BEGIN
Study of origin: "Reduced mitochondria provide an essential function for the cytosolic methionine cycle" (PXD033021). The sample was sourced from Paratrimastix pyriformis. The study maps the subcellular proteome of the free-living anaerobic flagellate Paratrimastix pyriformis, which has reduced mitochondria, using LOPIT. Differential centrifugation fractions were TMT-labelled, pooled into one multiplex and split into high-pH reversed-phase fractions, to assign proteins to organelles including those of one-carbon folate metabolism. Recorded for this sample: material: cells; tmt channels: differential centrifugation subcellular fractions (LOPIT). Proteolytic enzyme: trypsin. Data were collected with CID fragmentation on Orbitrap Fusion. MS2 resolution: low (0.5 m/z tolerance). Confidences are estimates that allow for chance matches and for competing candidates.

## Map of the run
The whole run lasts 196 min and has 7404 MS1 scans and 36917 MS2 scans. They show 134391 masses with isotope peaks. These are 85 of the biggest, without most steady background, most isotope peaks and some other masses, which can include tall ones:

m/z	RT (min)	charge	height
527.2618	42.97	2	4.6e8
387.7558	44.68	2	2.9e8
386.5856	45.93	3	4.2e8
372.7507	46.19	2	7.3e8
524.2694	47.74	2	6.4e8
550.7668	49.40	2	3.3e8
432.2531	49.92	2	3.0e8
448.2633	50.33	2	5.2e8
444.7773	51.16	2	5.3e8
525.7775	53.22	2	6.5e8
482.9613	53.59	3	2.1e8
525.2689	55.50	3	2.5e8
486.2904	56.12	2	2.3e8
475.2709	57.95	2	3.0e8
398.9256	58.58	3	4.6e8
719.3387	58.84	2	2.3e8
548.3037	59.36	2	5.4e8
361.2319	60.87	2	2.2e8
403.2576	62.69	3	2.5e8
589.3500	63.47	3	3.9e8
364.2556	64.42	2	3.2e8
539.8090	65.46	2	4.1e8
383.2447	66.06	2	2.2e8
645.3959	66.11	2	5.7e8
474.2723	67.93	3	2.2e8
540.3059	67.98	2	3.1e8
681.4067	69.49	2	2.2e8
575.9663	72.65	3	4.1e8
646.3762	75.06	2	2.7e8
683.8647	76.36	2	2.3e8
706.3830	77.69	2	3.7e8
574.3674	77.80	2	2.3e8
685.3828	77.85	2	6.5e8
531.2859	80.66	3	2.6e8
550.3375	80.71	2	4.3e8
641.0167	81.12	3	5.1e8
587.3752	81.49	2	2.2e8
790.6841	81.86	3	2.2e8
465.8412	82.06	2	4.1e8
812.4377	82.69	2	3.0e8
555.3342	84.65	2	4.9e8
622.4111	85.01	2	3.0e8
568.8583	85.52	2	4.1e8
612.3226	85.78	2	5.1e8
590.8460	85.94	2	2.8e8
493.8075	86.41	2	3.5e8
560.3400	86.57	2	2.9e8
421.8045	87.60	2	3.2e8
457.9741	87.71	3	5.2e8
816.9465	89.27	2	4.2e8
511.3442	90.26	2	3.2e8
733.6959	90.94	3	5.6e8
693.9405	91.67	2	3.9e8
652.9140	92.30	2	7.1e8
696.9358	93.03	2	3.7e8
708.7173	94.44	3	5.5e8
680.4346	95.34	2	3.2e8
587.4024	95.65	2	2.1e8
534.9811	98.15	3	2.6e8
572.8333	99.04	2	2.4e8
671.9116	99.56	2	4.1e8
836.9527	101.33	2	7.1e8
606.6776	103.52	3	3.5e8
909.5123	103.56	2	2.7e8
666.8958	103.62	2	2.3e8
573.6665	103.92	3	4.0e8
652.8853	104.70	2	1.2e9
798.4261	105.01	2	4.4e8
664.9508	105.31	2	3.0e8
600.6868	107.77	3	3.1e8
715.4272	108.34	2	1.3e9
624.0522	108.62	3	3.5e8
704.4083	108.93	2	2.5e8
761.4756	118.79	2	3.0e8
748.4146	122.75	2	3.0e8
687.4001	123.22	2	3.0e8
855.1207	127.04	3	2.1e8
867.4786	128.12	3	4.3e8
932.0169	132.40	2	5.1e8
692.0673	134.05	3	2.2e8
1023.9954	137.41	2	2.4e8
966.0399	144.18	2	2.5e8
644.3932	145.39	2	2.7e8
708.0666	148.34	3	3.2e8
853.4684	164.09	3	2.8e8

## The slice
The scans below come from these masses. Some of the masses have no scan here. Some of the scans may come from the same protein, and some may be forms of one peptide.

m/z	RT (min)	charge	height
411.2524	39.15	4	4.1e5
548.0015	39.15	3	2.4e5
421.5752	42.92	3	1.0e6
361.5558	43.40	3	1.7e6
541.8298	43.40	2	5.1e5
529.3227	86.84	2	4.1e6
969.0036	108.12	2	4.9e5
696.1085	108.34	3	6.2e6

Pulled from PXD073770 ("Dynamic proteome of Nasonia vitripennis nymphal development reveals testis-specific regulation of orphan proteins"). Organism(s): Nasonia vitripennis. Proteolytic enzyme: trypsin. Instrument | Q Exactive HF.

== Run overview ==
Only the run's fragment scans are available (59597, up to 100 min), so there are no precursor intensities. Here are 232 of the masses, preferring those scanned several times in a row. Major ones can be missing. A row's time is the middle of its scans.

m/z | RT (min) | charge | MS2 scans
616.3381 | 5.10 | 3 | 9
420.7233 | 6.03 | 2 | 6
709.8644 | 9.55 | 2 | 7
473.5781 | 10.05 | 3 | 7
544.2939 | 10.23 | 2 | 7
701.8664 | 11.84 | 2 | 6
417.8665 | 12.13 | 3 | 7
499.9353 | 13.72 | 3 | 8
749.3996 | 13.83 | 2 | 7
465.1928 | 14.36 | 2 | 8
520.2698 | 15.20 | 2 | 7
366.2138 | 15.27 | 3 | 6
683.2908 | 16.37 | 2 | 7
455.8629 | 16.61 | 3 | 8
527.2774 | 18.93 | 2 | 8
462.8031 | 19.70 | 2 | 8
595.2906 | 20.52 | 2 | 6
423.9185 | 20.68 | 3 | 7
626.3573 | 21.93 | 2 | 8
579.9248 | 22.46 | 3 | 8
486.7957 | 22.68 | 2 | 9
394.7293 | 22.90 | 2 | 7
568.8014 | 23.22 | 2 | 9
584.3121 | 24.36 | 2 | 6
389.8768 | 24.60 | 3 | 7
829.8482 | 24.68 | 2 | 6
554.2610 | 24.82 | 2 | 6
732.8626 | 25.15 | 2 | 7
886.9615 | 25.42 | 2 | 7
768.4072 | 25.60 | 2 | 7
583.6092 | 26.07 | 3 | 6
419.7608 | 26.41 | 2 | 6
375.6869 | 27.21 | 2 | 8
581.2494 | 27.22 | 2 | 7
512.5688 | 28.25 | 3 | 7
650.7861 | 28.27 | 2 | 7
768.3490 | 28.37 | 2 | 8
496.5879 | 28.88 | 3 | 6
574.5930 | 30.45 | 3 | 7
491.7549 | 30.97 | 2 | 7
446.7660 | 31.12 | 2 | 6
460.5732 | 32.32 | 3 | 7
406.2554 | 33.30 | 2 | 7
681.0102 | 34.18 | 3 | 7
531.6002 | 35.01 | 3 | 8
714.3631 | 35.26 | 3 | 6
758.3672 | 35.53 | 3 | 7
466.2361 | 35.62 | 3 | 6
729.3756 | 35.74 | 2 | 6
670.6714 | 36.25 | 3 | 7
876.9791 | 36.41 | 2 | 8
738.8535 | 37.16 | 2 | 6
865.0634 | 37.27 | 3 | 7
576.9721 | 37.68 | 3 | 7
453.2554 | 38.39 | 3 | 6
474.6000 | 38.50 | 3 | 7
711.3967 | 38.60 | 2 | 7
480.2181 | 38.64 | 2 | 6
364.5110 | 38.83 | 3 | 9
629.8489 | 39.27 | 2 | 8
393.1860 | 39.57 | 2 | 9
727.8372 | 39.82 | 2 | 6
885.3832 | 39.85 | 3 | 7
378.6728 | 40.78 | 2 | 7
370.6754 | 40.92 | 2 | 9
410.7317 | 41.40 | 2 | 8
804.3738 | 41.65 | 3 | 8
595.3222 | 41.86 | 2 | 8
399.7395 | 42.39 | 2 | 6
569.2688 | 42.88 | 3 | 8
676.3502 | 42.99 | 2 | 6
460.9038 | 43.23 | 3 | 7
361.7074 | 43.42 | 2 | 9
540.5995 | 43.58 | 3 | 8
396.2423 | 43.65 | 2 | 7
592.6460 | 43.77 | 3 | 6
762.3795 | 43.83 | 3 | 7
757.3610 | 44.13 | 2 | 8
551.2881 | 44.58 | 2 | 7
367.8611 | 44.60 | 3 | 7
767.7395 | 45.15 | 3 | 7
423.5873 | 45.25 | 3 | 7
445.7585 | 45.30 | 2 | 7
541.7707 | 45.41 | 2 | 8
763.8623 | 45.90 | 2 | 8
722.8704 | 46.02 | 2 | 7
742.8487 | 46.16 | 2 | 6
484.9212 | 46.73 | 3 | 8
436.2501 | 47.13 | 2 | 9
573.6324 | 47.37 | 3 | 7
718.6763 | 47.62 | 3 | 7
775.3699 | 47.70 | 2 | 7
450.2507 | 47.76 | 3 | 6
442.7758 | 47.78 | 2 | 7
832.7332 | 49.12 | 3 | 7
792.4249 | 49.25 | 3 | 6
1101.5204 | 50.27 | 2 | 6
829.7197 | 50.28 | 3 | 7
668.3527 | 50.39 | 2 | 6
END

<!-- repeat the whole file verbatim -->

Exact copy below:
Study of origin: "Reduced mitochondria provide an essential function for the cytosolic methionine cycle" (PXD033021). The sample was sourced from Paratrimastix pyriformis. The study maps the subcellular proteome of the free-living anaerobic flagellate Paratrimastix pyriformis, which has reduced mitochondria, using LOPIT. Differential centrifugation fractions were TMT-labelled, pooled into one multiplex and split into high-pH reversed-phase fractions, to assign proteins to organelles including those of one-carbon folate metabolism. Recorded for this sample: material: cells; tmt channels: differential centrifugation subcellular fractions (LOPIT). Proteolytic enzyme: trypsin. Data were collected with CID fragmentation on Orbitrap Fusion. MS2 resolution: low (0.5 m/z tolerance). Confidences are estimates that allow for chance matches and for competing candidates.

## Map of the run
The whole run lasts 196 min and has 7404 MS1 scans and 36917 MS2 scans. They show 134391 masses with isotope peaks. These are 85 of the biggest, without most steady background, most isotope peaks and some other masses, which can include tall ones:

m/z	RT (min)	charge	height
527.2618	42.97	2	4.6e8
387.7558	44.68	2	2.9e8
386.5856	45.93	3	4.2e8
372.7507	46.19	2	7.3e8
524.2694	47.74	2	6.4e8
550.7668	49.40	2	3.3e8
432.2531	49.92	2	3.0e8
448.2633	50.33	2	5.2e8
444.7773	51.16	2	5.3e8
525.7775	53.22	2	6.5e8
482.9613	53.59	3	2.1e8
525.2689	55.50	3	2.5e8
486.2904	56.12	2	2.3e8
475.2709	57.95	2	3.0e8
398.9256	58.58	3	4.6e8
719.3387	58.84	2	2.3e8
548.3037	59.36	2	5.4e8
361.2319	60.87	2	2.2e8
403.2576	62.69	3	2.5e8
589.3500	63.47	3	3.9e8
364.2556	64.42	2	3.2e8
539.8090	65.46	2	4.1e8
383.2447	66.06	2	2.2e8
645.3959	66.11	2	5.7e8
474.2723	67.93	3	2.2e8
540.3059	67.98	2	3.1e8
681.4067	69.49	2	2.2e8
575.9663	72.65	3	4.1e8
646.3762	75.06	2	2.7e8
683.8647	76.36	2	2.3e8
706.3830	77.69	2	3.7e8
574.3674	77.80	2	2.3e8
685.3828	77.85	2	6.5e8
531.2859	80.66	3	2.6e8
550.3375	80.71	2	4.3e8
641.0167	81.12	3	5.1e8
587.3752	81.49	2	2.2e8
790.6841	81.86	3	2.2e8
465.8412	82.06	2	4.1e8
812.4377	82.69	2	3.0e8
555.3342	84.65	2	4.9e8
622.4111	85.01	2	3.0e8
568.8583	85.52	2	4.1e8
612.3226	85.78	2	5.1e8
590.8460	85.94	2	2.8e8
493.8075	86.41	2	3.5e8
560.3400	86.57	2	2.9e8
421.8045	87.60	2	3.2e8
457.9741	87.71	3	5.2e8
816.9465	89.27	2	4.2e8
511.3442	90.26	2	3.2e8
733.6959	90.94	3	5.6e8
693.9405	91.67	2	3.9e8
652.9140	92.30	2	7.1e8
696.9358	93.03	2	3.7e8
708.7173	94.44	3	5.5e8
680.4346	95.34	2	3.2e8
587.4024	95.65	2	2.1e8
534.9811	98.15	3	2.6e8
572.8333	99.04	2	2.4e8
671.9116	99.56	2	4.1e8
836.9527	101.33	2	7.1e8
606.6776	103.52	3	3.5e8
909.5123	103.56	2	2.7e8
666.8958	103.62	2	2.3e8
573.6665	103.92	3	4.0e8
652.8853	104.70	2	1.2e9
798.4261	105.01	2	4.4e8
664.9508	105.31	2	3.0e8
600.6868	107.77	3	3.1e8
715.4272	108.34	2	1.3e9
624.0522	108.62	3	3.5e8
704.4083	108.93	2	2.5e8
761.4756	118.79	2	3.0e8
748.4146	122.75	2	3.0e8
687.4001	123.22	2	3.0e8
855.1207	127.04	3	2.1e8
867.4786	128.12	3	4.3e8
932.0169	132.40	2	5.1e8
692.0673	134.05	3	2.2e8
1023.9954	137.41	2	2.4e8
966.0399	144.18	2	2.5e8
644.3932	145.39	2	2.7e8
708.0666	148.34	3	3.2e8
853.4684	164.09	3	2.8e8

## The slice
The scans below come from these masses. Some of the masses have no scan here. Some of the scans may come from the same protein, and some may be forms of one peptide.

m/z	RT (min)	charge	height
411.2524	39.15	4	4.1e5
548.0015	39.15	3	2.4e5
421.5752	42.92	3	1.0e6
361.5558	43.40	3	1.7e6
541.8298	43.40	2	5.1e5
529.3227	86.84	2	4.1e6
969.0036	108.12	2	4.9e5
696.1085	108.34	3	6.2e6

Pulled from PXD073770 ("Dynamic proteome of Nasonia vitripennis nymphal development reveals testis-specific regulation of orphan proteins"). Organism(s): Nasonia vitripennis. Proteolytic enzyme: trypsin. Instrument | Q Exactive HF.

== Run overview ==
Only the run's fragment scans are available (59597, up to 100 min), so there are no precursor intensities. Here are 232 of the masses, preferring those scanned several times in a row. Major ones can be missing. A row's time is the middle of its scans.

m/z | RT (min) | charge | MS2 scans
616.3381 | 5.10 | 3 | 9
420.7233 | 6.03 | 2 | 6
709.8644 | 9.55 | 2 | 7
473.5781 | 10.05 | 3 | 7
544.2939 | 10.23 | 2 | 7
701.8664 | 11.84 | 2 | 6
417.8665 | 12.13 | 3 | 7
499.9353 | 13.72 | 3 | 8
749.3996 | 13.83 | 2 | 7
465.1928 | 14.36 | 2 | 8
520.2698 | 15.20 | 2 | 7
366.2138 | 15.27 | 3 | 6
683.2908 | 16.37 | 2 | 7
455.8629 | 16.61 | 3 | 8
527.2774 | 18.93 | 2 | 8
462.8031 | 19.70 | 2 | 8
595.2906 | 20.52 | 2 | 6
423.9185 | 20.68 | 3 | 7
626.3573 | 21.93 | 2 | 8
579.9248 | 22.46 | 3 | 8
486.7957 | 22.68 | 2 | 9
394.7293 | 22.90 | 2 | 7
568.8014 | 23.22 | 2 | 9
584.3121 | 24.36 | 2 | 6
389.8768 | 24.60 | 3 | 7
829.8482 | 24.68 | 2 | 6
554.2610 | 24.82 | 2 | 6
732.8626 | 25.15 | 2 | 7
886.9615 | 25.42 | 2 | 7
768.4072 | 25.60 | 2 | 7
583.6092 | 26.07 | 3 | 6
419.7608 | 26.41 | 2 | 6
375.6869 | 27.21 | 2 | 8
581.2494 | 27.22 | 2 | 7
512.5688 | 28.25 | 3 | 7
650.7861 | 28.27 | 2 | 7
768.3490 | 28.37 | 2 | 8
496.5879 | 28.88 | 3 | 6
574.5930 | 30.45 | 3 | 7
491.7549 | 30.97 | 2 | 7
446.7660 | 31.12 | 2 | 6
460.5732 | 32.32 | 3 | 7
406.2554 | 33.30 | 2 | 7
681.0102 | 34.18 | 3 | 7
531.6002 | 35.01 | 3 | 8
714.3631 | 35.26 | 3 | 6
758.3672 | 35.53 | 3 | 7
466.2361 | 35.62 | 3 | 6
729.3756 | 35.74 | 2 | 6
670.6714 | 36.25 | 3 | 7
876.9791 | 36.41 | 2 | 8
738.8535 | 37.16 | 2 | 6
865.0634 | 37.27 | 3 | 7
576.9721 | 37.68 | 3 | 7
453.2554 | 38.39 | 3 | 6
474.6000 | 38.50 | 3 | 7
711.3967 | 38.60 | 2 | 7
480.2181 | 38.64 | 2 | 6
364.5110 | 38.83 | 3 | 9
629.8489 | 39.27 | 2 | 8
393.1860 | 39.57 | 2 | 9
727.8372 | 39.82 | 2 | 6
885.3832 | 39.85 | 3 | 7
378.6728 | 40.78 | 2 | 7
370.6754 | 40.92 | 2 | 9
410.7317 | 41.40 | 2 | 8
804.3738 | 41.65 | 3 | 8
595.3222 | 41.86 | 2 | 8
399.7395 | 42.39 | 2 | 6
569.2688 | 42.88 | 3 | 8
676.3502 | 42.99 | 2 | 6
460.9038 | 43.23 | 3 | 7
361.7074 | 43.42 | 2 | 9
540.5995 | 43.58 | 3 | 8
396.2423 | 43.65 | 2 | 7
592.6460 | 43.77 | 3 | 6
762.3795 | 43.83 | 3 | 7
757.3610 | 44.13 | 2 | 8
551.2881 | 44.58 | 2 | 7
367.8611 | 44.60 | 3 | 7
767.7395 | 45.15 | 3 | 7
423.5873 | 45.25 | 3 | 7
445.7585 | 45.30 | 2 | 7
541.7707 | 45.41 | 2 | 8
763.8623 | 45.90 | 2 | 8
722.8704 | 46.02 | 2 | 7
742.8487 | 46.16 | 2 | 6
484.9212 | 46.73 | 3 | 8
436.2501 | 47.13 | 2 | 9
573.6324 | 47.37 | 3 | 7
718.6763 | 47.62 | 3 | 7
775.3699 | 47.70 | 2 | 7
450.2507 | 47.76 | 3 | 6
442.7758 | 47.78 | 2 | 7
832.7332 | 49.12 | 3 | 7
792.4249 | 49.25 | 3 | 6
1101.5204 | 50.27 | 2 | 6
829.7197 | 50.28 | 3 | 7
668.3527 | 50.39 | 2 | 6